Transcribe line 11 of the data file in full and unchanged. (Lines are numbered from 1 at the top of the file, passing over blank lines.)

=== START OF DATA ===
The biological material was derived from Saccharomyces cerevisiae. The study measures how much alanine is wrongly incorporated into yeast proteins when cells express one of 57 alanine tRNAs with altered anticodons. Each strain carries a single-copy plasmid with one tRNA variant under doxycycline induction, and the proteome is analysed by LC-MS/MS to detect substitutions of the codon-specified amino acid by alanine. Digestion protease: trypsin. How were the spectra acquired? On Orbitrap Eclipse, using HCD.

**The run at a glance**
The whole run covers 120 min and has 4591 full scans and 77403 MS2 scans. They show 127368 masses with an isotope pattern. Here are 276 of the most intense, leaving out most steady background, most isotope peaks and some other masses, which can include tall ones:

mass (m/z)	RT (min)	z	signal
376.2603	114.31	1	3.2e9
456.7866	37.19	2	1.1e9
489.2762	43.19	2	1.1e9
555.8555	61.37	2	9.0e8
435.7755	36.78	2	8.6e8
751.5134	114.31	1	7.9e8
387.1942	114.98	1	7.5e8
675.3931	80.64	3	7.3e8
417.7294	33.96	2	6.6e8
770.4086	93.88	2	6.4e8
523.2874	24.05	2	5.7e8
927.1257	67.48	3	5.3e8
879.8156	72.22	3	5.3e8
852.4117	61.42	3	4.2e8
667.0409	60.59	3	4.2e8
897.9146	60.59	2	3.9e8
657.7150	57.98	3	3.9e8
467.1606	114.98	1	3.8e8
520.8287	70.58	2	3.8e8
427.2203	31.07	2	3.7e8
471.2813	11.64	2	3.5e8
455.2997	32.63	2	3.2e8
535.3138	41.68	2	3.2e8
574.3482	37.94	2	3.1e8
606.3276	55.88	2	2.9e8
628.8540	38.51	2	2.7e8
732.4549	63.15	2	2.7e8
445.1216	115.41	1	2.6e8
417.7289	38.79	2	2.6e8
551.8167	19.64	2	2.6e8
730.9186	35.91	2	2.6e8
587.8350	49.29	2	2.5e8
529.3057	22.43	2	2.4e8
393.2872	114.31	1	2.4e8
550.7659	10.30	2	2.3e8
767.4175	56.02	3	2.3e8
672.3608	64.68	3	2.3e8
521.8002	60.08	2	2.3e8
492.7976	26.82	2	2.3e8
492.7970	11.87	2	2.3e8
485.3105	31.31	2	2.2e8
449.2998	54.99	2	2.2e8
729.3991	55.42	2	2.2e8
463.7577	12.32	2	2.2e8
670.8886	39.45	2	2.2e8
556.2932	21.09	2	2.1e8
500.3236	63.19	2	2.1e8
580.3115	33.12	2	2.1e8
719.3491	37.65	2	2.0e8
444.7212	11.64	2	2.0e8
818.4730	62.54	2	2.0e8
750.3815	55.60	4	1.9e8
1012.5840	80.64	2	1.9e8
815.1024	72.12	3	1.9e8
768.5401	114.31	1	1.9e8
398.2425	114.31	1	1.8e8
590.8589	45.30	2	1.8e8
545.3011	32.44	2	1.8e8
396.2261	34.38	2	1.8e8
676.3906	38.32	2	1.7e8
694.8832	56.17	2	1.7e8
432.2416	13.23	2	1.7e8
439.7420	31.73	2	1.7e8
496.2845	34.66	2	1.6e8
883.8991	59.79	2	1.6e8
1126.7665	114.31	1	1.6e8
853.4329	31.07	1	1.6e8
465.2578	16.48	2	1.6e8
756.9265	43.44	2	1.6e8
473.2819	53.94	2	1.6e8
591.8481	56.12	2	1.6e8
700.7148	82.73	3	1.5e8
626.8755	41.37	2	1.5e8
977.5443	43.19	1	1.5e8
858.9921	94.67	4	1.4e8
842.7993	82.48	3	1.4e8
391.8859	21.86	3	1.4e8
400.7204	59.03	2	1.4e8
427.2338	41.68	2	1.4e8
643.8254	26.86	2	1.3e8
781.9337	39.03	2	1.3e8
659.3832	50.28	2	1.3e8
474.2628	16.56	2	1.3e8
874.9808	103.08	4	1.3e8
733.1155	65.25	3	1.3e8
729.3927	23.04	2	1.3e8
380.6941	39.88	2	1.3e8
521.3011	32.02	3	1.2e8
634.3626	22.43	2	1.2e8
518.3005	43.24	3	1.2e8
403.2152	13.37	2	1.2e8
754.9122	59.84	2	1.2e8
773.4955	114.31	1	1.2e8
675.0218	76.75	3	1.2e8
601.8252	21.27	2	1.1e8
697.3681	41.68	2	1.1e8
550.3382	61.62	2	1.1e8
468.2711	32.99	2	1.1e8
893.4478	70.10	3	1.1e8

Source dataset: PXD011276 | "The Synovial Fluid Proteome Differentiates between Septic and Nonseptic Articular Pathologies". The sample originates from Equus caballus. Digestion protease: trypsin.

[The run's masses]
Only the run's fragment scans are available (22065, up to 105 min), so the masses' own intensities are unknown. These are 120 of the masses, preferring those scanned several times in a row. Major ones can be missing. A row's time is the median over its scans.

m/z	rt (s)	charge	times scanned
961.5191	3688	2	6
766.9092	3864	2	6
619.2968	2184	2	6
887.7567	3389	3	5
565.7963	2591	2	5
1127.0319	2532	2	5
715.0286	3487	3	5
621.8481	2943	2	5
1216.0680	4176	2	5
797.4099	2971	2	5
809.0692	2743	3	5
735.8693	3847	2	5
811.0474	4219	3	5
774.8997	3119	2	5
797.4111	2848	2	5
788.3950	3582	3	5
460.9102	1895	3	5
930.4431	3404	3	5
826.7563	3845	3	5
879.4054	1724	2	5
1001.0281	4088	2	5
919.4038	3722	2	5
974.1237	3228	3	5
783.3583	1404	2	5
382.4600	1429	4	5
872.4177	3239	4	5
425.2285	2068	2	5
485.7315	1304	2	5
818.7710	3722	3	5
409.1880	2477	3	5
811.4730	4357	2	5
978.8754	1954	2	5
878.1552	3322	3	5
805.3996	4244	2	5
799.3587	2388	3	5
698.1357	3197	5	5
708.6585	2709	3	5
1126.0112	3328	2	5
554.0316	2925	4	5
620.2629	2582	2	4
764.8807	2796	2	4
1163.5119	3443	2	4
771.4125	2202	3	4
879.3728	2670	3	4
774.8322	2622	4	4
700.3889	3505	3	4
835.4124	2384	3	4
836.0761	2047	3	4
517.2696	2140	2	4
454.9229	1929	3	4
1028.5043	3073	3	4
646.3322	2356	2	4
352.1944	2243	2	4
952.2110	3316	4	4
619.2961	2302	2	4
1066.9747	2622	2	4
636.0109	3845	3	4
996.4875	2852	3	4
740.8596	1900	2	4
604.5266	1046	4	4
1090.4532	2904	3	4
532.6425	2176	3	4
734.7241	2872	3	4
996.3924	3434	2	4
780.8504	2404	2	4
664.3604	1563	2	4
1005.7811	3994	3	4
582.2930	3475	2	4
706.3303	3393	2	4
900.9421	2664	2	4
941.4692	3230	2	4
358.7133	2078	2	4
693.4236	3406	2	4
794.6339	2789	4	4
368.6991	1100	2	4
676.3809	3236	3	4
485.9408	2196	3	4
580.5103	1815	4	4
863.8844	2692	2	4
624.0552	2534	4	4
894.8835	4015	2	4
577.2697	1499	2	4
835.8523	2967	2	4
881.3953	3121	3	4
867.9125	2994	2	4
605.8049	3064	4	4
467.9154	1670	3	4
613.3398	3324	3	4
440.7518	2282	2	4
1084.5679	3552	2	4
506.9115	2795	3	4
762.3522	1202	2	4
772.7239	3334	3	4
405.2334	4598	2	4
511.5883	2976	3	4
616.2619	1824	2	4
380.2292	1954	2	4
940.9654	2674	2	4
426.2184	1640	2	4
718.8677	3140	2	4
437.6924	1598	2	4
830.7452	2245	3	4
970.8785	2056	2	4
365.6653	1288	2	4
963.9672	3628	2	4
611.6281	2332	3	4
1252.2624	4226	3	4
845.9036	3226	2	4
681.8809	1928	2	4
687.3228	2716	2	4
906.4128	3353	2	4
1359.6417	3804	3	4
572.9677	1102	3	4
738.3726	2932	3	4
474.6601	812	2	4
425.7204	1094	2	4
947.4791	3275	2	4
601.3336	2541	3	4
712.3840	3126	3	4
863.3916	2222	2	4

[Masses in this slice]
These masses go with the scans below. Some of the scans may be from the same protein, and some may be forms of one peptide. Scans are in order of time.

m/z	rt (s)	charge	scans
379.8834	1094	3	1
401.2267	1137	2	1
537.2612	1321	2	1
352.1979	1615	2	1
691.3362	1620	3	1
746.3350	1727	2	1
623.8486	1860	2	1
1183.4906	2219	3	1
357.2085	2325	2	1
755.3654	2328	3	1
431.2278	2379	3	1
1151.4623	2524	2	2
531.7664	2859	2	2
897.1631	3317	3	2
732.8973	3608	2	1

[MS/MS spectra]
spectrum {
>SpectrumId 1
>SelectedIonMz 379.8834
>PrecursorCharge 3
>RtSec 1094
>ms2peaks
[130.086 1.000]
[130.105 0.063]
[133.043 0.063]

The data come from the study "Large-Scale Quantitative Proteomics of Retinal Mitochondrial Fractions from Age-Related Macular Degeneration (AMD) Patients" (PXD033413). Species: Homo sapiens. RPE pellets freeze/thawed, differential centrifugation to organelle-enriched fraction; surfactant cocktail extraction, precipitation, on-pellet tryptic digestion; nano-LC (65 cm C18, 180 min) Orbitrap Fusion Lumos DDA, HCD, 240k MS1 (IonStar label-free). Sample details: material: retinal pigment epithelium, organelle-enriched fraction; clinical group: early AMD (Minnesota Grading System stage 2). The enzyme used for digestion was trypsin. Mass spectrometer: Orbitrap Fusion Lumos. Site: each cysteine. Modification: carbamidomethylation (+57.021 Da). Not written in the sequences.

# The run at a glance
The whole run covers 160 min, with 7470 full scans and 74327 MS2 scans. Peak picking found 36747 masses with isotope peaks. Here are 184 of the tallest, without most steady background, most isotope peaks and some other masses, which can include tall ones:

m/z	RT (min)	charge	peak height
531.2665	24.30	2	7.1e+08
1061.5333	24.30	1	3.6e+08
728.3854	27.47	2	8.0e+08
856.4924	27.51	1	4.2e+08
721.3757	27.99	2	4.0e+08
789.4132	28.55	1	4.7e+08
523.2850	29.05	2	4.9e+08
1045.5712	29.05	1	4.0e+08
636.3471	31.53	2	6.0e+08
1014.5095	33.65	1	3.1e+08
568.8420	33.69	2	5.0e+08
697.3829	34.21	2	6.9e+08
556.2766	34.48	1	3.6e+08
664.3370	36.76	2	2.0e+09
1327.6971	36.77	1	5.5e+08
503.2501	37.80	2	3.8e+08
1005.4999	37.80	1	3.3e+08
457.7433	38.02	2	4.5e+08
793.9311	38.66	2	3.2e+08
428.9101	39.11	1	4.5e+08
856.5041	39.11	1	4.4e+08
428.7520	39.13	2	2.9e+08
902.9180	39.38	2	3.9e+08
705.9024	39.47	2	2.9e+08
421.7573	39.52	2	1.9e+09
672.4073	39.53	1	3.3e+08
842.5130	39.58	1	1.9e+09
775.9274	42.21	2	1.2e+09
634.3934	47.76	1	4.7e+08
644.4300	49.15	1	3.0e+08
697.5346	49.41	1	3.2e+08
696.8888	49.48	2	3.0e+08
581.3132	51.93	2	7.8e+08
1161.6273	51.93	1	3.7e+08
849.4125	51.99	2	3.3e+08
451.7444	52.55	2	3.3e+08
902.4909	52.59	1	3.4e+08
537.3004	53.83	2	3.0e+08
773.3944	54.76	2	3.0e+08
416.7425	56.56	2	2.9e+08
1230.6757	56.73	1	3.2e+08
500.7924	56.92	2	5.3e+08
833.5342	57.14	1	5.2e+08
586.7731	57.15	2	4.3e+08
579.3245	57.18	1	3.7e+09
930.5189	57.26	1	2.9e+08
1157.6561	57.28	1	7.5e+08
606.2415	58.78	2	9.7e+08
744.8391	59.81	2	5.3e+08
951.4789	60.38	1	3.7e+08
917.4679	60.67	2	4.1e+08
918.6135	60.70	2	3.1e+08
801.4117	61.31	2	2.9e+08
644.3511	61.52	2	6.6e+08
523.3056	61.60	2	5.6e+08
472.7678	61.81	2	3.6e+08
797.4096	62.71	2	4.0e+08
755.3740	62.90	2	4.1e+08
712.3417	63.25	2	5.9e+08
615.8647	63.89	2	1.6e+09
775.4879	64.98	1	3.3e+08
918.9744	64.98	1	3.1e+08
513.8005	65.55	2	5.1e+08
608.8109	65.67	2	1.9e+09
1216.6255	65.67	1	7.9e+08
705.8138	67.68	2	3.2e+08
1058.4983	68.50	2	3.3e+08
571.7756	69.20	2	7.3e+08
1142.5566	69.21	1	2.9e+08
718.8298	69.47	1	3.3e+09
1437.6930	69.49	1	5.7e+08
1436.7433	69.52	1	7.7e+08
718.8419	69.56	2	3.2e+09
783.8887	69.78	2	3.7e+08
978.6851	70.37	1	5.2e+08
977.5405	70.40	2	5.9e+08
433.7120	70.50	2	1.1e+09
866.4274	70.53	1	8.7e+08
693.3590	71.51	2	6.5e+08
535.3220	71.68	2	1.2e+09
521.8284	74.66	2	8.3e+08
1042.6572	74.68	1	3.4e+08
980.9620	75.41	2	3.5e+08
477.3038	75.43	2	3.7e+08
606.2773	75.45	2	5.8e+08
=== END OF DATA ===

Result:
387.1942	114.98	1	7.5e8